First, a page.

Just because you agree with an article doesn't mean it's correct.
CM said…
I don't force my beliefs on others, my desire to pass this law is all about my belief that we shouldn't force our beliefs on to others. And I do read stuff that's against my point of view. When I was reading up to point out the flaws in your post, I didn't just go to one site, I went to many regardless of their opinion on the subject. But I will admit that I did primarily focus on the one with actual law itself, since that's what we are talking about after all.

Your basic point is that you don't support this law because you find flaws in it. The problem with that is, this or ones like it will never meet your approval because there will always be a flaw that you can nit pick and find. No law, no matter how well written can cover 100% of the people involved 100% of the time. There has never been or will be a law on the books that is 100% perfect, no matter what the subject.

So, if you are so concerned about people committing "suicide" when they shouldn't, then you can volunteer to be that impartial 2nd witness. Oregon averages 70 people a year who ask for the pill, (only half who take it) if you care so much about the persons ability to make a good decision on the subject of their own welfare, you should be able to make time for 70 visits over one full year.
Rooster said…
That's right, there are too many flaws in it. When there are so many open pieces that are left to interpretation, that means the initiative as written is crap. This law, if passed, will be right up there with the second amendment in regards to enforcement by interpretation.

21 other states have tried to propose this same initiative, using Oregon's DWD as the model, and have failed. Why? Because the model is sorely flawed.

Maybe it is impossible to write a law that is 100% solid, but that doesn't mean we should settle with crap. Make it the best we can. It's really bad someone like me, not being in the judicial system of any sort, can call out holes in an inititative. That is just not acceptable.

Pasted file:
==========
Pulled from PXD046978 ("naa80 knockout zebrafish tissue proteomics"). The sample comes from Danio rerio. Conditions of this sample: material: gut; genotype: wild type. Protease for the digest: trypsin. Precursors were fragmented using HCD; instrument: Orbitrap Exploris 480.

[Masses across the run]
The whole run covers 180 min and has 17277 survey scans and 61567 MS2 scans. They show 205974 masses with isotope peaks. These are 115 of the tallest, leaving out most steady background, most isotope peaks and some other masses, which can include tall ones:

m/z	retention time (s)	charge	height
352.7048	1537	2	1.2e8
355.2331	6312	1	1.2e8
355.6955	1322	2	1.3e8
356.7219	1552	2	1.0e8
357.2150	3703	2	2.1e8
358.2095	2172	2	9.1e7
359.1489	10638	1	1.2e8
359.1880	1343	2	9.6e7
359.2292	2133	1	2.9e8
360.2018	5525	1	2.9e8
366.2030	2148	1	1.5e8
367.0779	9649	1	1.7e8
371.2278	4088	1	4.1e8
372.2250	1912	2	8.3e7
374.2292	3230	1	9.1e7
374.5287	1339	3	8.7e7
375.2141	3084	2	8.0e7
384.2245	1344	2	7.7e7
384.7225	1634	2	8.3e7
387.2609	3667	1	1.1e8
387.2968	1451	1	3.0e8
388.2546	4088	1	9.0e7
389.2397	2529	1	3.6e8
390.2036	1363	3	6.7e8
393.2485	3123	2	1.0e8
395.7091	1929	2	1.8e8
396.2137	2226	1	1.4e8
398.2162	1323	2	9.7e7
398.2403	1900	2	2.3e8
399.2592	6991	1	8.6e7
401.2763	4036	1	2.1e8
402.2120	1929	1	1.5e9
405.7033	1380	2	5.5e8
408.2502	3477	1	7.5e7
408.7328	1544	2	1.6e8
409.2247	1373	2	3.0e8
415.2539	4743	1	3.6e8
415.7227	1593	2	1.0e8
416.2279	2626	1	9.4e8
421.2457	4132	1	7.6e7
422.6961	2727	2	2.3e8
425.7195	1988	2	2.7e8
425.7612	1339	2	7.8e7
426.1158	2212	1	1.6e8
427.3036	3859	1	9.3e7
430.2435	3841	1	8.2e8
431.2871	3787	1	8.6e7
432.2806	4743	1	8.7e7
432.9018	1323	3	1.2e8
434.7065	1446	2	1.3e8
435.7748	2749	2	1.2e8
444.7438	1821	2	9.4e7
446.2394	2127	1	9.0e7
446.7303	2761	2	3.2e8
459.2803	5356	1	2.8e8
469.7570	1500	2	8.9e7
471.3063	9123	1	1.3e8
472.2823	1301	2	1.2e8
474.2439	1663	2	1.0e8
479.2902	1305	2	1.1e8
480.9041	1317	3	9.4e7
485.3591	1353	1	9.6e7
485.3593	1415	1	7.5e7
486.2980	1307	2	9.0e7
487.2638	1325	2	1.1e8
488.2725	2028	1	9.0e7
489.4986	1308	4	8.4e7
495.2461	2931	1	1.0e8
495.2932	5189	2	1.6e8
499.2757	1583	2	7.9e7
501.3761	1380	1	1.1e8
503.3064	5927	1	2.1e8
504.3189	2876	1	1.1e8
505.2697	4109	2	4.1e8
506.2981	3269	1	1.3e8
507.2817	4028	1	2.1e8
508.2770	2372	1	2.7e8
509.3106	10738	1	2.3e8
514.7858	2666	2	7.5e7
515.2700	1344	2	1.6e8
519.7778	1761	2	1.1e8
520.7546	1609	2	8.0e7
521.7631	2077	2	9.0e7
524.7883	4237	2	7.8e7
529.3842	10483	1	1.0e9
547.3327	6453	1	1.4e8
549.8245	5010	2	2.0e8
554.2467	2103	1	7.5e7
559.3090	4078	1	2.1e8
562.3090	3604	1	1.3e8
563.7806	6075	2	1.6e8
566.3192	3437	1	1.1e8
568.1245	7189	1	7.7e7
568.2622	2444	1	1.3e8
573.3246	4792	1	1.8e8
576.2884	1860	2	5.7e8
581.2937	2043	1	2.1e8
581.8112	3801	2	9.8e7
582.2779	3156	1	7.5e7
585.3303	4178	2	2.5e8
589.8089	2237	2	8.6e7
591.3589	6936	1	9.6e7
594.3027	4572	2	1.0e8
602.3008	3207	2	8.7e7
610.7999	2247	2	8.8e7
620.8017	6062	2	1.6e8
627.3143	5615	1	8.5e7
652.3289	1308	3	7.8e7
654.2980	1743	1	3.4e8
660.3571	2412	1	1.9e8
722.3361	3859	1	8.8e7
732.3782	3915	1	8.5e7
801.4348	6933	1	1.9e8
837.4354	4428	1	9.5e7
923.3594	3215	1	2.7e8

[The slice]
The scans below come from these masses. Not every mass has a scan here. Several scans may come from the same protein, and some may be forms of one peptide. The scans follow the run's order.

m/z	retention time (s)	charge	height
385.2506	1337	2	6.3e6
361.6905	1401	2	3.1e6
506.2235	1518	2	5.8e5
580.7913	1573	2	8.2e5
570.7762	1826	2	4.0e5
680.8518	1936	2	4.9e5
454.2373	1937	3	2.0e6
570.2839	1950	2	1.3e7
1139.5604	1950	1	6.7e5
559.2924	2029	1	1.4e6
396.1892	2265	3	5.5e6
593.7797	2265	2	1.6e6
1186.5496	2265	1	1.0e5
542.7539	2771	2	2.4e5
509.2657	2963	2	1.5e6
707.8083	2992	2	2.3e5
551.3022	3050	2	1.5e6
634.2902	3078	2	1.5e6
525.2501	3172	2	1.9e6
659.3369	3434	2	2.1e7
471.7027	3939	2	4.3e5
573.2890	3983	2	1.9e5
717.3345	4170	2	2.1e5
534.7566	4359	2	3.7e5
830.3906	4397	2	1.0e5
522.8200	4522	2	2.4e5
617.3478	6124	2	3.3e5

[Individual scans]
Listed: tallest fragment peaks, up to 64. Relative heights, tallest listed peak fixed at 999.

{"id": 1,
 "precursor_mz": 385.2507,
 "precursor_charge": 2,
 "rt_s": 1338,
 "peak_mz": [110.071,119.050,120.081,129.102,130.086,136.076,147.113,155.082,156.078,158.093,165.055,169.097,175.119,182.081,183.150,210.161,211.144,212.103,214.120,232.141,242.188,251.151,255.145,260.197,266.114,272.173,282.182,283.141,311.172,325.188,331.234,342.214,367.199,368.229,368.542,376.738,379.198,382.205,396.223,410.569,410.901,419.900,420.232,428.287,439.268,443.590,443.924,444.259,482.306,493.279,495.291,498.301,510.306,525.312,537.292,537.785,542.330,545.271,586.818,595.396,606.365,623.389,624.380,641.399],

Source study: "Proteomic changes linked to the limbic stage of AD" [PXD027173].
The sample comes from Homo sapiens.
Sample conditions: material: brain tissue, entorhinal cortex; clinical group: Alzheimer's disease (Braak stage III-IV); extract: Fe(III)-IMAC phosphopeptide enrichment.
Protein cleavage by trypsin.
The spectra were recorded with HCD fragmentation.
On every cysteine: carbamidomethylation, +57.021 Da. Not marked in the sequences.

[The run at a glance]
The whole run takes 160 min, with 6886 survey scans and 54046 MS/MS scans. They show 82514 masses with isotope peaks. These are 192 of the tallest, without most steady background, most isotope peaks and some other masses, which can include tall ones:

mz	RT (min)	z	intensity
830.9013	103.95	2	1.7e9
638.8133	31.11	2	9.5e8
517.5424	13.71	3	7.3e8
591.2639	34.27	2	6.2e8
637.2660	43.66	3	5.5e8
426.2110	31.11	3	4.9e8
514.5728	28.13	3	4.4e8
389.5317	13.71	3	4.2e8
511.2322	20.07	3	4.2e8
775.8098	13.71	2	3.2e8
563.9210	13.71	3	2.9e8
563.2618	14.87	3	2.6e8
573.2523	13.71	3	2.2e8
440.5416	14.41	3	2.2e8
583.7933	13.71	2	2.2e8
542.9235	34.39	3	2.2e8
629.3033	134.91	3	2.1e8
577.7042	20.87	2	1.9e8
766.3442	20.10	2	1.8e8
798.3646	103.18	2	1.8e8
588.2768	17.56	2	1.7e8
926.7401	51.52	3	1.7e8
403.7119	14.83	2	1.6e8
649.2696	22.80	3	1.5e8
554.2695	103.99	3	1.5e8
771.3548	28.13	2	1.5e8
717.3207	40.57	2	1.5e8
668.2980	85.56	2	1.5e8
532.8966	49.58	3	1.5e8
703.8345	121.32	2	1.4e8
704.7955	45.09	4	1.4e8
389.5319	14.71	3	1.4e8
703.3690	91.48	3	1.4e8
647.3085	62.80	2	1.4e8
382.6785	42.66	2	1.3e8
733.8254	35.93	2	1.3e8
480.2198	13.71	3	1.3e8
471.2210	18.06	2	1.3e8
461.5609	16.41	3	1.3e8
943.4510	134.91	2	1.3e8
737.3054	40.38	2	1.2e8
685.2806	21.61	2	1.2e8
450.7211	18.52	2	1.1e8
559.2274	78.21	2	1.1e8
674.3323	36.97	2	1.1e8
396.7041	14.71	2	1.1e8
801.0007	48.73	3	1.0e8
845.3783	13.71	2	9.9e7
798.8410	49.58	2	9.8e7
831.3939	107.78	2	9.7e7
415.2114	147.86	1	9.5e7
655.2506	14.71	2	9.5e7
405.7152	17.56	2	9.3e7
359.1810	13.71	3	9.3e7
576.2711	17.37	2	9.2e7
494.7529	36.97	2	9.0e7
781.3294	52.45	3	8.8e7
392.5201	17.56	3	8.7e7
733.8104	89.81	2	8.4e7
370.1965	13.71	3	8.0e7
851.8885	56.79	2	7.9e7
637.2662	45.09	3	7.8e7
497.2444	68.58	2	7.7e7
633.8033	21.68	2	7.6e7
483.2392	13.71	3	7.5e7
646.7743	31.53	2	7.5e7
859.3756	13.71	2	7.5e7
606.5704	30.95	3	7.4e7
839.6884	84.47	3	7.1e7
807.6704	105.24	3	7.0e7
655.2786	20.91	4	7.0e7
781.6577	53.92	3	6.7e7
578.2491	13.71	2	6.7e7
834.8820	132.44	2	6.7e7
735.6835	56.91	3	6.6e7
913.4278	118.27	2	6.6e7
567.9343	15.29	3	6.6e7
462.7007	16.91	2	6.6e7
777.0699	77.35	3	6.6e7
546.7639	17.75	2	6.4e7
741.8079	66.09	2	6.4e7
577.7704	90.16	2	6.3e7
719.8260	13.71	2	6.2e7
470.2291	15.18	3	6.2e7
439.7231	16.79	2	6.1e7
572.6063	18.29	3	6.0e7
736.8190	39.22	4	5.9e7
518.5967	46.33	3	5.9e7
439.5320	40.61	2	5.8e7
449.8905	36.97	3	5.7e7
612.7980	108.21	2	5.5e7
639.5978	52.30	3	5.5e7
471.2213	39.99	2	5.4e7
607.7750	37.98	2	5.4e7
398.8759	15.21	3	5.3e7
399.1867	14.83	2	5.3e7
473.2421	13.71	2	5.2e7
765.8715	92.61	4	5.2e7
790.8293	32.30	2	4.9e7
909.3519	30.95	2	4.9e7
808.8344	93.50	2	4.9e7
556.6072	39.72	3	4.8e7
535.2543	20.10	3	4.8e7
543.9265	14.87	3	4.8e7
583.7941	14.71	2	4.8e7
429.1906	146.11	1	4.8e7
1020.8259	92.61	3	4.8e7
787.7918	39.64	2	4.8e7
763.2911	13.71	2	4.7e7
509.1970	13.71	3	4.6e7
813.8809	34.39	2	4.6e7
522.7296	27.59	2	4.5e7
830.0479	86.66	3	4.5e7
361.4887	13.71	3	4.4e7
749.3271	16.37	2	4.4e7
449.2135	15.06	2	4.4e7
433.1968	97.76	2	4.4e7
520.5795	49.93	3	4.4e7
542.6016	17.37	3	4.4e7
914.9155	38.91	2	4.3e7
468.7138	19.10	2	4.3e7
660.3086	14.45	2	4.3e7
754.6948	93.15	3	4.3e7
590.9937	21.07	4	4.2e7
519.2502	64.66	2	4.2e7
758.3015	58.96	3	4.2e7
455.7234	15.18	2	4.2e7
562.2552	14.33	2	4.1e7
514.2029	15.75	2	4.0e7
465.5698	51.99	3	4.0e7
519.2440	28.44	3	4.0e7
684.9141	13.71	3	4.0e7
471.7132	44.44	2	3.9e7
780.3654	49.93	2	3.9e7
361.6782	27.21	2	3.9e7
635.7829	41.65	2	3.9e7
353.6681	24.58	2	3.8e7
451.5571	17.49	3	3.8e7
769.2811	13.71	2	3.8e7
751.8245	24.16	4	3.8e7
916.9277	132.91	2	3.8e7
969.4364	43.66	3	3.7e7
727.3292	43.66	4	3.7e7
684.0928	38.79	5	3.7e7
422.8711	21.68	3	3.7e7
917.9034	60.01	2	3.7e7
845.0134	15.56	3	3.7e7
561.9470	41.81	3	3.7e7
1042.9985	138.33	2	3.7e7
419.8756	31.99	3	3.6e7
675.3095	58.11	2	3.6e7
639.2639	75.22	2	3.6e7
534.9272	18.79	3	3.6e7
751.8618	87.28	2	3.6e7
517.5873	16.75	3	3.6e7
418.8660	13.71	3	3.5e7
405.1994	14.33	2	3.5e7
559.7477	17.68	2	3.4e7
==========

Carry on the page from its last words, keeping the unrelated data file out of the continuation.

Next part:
As for the impartial witness comment, that would be pointless because I personally refuse to be a part of sending someone to their death before their natural time. Those 70 people wouldn't want me because I will not sign that paper.

If others want to make that decision, that's their business, but I'm not going to place my vote on something that allows so many loopholes that can negatively affect people's lives and their families well-being.
CM said…
That's right you wouldn't sign it, and why it won't matter what the law says. You don't support the concept of death with dignity, period. And not supporting the idea means nitpicking reasons to not support the law.
Rooster said…
Holy shit, are you serious?! You apparently missed the whole part about the fact that I would vote yes if the law was actually written decently, with more solid safeguards. Hell yes, I will nitpick it, as I will with every law and so should you.

The fact is, if this law is passed and even one person dies because one of the many loopholes, I will know full well that their blood is NOT on my hands. Laws should be passed to save lives, be humane and fair to ALL, and NOT have loopholes that can result in lives unjustly lost.